New York could join 20 other states this year if it legalizes marijuana for medicinal purposes, but there are still some hurdles, and a question of whether the governor supports the bill making its way through the legislature. NY1's Zack Fink filed the following report.
Last week, the medical marijuana bill, known as the Compassionate Care Act, passed through the state Senate's Health Committee.
Supporters of the bill say that was its biggest obstacle. It now heads to the finance committee, and then possibly the full Senate, where its chances look good.
"Yes, I am absolutely confident if it gets out of finance, because there's support in all three conferences for the Compassionate Care Act, and there's no logical argument against it," said state Senator Diane Savino of Staten Island.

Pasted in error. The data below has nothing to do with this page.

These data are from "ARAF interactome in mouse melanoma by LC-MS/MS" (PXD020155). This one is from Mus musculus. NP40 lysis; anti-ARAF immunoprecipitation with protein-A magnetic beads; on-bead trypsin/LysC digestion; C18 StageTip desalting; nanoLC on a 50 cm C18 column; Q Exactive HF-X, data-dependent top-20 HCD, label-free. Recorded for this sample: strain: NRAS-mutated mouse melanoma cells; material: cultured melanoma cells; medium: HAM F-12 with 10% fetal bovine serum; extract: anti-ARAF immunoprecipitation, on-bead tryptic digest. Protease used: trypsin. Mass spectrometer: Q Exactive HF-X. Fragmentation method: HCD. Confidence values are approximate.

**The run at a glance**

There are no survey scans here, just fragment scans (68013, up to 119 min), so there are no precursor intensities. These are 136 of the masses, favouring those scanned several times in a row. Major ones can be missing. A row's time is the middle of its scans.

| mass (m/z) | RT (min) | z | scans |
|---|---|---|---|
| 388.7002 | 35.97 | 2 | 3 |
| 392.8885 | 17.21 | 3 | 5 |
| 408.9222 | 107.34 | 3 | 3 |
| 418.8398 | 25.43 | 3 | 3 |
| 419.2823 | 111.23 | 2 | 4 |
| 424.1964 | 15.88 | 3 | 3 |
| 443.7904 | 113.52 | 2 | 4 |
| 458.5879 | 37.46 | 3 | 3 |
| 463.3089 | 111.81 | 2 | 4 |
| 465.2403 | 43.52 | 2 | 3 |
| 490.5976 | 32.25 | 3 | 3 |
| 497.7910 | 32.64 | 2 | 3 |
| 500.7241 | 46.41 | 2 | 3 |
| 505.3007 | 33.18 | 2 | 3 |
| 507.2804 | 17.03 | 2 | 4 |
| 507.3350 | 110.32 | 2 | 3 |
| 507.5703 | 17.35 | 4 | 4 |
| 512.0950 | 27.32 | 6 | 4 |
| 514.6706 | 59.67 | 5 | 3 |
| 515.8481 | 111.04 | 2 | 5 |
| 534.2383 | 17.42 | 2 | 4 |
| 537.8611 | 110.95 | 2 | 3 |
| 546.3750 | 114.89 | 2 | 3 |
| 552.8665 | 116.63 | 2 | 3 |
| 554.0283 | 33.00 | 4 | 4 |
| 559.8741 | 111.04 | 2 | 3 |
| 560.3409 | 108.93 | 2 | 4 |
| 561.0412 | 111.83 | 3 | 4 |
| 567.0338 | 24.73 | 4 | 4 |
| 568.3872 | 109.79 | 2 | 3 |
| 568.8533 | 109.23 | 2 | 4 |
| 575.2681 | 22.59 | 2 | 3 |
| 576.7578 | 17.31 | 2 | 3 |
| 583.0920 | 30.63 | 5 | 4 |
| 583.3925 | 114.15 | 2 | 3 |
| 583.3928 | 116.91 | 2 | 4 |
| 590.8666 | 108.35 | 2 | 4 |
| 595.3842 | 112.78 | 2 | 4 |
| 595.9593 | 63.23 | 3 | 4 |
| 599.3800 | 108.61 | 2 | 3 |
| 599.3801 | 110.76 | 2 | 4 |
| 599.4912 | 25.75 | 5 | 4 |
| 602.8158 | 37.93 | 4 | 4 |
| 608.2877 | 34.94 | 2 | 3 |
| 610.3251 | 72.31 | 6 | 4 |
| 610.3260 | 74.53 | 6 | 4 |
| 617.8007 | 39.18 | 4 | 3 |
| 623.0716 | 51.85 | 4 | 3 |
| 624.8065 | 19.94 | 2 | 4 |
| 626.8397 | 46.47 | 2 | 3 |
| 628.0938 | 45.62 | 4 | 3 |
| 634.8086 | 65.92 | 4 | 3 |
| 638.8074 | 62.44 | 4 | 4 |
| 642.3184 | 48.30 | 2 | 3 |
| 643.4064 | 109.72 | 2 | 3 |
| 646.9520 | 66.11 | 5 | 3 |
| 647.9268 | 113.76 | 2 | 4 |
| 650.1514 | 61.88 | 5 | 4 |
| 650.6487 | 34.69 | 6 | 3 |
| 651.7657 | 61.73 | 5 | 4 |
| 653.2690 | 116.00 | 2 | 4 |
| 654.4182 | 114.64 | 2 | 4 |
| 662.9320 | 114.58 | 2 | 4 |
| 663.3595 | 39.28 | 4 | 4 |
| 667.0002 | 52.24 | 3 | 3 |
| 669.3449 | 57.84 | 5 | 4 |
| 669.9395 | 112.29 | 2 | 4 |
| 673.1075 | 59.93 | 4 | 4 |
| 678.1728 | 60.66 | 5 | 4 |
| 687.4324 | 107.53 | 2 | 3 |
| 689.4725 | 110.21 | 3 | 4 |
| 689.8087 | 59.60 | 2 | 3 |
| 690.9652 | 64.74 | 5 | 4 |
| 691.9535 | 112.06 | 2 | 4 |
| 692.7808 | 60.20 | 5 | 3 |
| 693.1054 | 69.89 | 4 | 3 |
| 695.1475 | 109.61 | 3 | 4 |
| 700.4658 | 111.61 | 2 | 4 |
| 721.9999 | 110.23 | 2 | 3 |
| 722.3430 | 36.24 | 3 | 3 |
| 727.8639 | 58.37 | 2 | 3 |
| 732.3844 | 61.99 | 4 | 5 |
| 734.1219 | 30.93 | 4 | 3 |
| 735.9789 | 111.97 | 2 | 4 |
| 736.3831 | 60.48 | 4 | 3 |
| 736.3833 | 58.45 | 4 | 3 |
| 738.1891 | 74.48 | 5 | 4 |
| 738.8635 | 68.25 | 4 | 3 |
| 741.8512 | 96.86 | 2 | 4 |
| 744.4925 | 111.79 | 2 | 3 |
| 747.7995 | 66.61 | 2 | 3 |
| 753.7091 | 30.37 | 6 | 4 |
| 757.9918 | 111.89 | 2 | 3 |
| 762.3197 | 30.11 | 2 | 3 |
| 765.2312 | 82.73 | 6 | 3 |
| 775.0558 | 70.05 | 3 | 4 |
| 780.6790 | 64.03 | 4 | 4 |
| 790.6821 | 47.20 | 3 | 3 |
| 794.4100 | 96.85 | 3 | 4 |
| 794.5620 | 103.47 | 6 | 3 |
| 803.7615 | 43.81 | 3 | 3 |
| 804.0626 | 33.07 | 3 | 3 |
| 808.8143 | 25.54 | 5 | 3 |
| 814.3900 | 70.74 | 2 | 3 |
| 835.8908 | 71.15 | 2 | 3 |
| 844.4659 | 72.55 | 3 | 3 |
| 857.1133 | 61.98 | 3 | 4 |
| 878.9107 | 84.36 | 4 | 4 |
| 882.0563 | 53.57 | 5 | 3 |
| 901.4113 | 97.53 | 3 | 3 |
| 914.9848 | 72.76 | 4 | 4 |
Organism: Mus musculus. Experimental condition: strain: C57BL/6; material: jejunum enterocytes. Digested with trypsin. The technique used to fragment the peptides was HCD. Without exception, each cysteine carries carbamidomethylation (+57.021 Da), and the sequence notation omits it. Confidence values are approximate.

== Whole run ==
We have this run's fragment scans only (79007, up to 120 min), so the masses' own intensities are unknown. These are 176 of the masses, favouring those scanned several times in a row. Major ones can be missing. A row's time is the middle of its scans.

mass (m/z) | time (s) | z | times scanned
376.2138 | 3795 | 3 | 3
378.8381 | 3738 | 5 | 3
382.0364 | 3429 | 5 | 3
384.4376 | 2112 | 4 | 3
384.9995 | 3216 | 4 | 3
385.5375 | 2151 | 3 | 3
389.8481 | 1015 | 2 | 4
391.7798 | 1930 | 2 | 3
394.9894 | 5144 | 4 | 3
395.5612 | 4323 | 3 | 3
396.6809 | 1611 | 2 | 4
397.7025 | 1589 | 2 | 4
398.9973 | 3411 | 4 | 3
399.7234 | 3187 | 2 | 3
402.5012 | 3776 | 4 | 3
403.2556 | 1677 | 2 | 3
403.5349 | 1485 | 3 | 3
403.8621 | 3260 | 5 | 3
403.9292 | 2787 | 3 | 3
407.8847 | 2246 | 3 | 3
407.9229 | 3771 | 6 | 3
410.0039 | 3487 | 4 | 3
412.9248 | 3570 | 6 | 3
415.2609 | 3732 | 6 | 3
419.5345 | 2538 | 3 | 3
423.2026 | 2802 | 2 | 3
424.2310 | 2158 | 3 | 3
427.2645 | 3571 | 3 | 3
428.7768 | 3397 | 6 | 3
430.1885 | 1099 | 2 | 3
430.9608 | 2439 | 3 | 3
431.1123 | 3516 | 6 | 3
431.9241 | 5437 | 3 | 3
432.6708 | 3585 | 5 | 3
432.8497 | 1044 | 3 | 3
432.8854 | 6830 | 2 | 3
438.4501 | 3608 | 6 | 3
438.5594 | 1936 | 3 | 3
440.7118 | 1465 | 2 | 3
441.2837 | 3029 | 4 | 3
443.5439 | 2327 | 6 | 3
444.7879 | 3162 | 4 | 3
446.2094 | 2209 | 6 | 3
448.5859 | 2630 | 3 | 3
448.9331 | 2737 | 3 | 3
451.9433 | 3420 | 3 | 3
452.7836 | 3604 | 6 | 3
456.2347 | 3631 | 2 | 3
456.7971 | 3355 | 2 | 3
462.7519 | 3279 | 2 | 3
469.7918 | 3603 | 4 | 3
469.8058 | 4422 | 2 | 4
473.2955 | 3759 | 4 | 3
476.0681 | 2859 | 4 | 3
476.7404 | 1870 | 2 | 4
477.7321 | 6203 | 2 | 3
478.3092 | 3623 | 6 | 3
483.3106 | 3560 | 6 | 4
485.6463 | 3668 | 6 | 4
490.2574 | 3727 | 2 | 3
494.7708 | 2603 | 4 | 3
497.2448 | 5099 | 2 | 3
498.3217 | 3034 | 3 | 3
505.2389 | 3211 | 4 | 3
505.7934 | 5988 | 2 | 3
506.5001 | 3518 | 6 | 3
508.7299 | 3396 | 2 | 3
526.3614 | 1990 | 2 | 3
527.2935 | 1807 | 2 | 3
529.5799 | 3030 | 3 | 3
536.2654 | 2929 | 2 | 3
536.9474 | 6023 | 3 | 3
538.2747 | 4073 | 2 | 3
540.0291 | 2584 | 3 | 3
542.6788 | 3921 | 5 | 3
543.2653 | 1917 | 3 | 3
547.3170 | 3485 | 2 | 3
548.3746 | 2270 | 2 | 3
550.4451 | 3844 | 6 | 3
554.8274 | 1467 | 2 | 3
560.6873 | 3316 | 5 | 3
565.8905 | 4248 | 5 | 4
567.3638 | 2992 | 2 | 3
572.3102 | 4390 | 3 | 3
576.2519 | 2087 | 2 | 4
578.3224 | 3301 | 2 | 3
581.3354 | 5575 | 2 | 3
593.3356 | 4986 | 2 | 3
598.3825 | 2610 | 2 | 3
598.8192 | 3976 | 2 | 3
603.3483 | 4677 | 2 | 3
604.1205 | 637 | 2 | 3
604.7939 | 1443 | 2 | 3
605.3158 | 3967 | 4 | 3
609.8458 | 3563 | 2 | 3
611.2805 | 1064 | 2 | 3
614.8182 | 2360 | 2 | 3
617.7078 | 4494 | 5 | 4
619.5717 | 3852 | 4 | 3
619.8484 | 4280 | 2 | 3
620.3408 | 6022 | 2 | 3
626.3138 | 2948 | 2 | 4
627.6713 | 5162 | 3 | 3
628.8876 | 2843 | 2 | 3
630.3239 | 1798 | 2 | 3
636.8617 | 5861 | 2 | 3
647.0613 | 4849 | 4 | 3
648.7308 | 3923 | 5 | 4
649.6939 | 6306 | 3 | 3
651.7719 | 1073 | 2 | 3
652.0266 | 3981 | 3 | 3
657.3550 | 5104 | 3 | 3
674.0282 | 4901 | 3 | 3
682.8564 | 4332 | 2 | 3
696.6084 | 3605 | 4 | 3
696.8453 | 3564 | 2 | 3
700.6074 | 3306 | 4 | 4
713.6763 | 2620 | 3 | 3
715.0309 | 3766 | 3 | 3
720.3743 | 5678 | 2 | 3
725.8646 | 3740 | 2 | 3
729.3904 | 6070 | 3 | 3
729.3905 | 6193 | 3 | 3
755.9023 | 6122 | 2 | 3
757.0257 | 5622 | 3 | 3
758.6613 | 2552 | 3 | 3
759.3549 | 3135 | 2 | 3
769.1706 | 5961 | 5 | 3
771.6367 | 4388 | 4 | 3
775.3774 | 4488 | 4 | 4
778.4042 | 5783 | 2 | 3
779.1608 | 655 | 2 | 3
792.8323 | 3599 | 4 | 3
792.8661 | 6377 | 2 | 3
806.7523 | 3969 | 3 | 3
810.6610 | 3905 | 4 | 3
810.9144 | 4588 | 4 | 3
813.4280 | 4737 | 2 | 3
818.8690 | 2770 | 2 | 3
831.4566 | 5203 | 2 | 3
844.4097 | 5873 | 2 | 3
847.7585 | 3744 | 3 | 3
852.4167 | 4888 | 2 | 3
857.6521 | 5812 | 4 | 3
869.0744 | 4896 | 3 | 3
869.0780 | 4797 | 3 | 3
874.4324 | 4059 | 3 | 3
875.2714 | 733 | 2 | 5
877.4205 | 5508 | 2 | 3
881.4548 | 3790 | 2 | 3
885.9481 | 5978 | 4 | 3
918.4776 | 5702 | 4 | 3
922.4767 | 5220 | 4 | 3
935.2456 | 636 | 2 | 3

While the bill has more Republican support in the state Senate than ever before, there is still opposition.
"I'm not confident at this point that it's going to come up," said state Senator Tom O'Mara of Elmira, N.Y. "There are still individuals that are looking to put further limitations on it, particularly, I think, in the area of smoking."
The latest amendment to the bill bans smoking of marijuana for any patients under 21, but some Republicans say that's still not good enough.
"I believe we've achieved everything we can on the issue of smoking," Savino said. "Again, we restrict it to those under the age of 21. It's prohibited expressly."
This week, a different version of the bill passed the full Assembly, as it has many times in the past.
"We are touch and go, which is a lot closer than we've ever been," said Assemblyman Richard Gottfried of Manhattan. "So I'm optimistic, but of course, sometimes, close but no cigar."
Governor Andrew Cuomo had proposed a much narrower program earlier this year that appears to be dead. While he has expressed support for medical marijuana, he has not explicitly stated that he would sign the state Senate's version of the bill.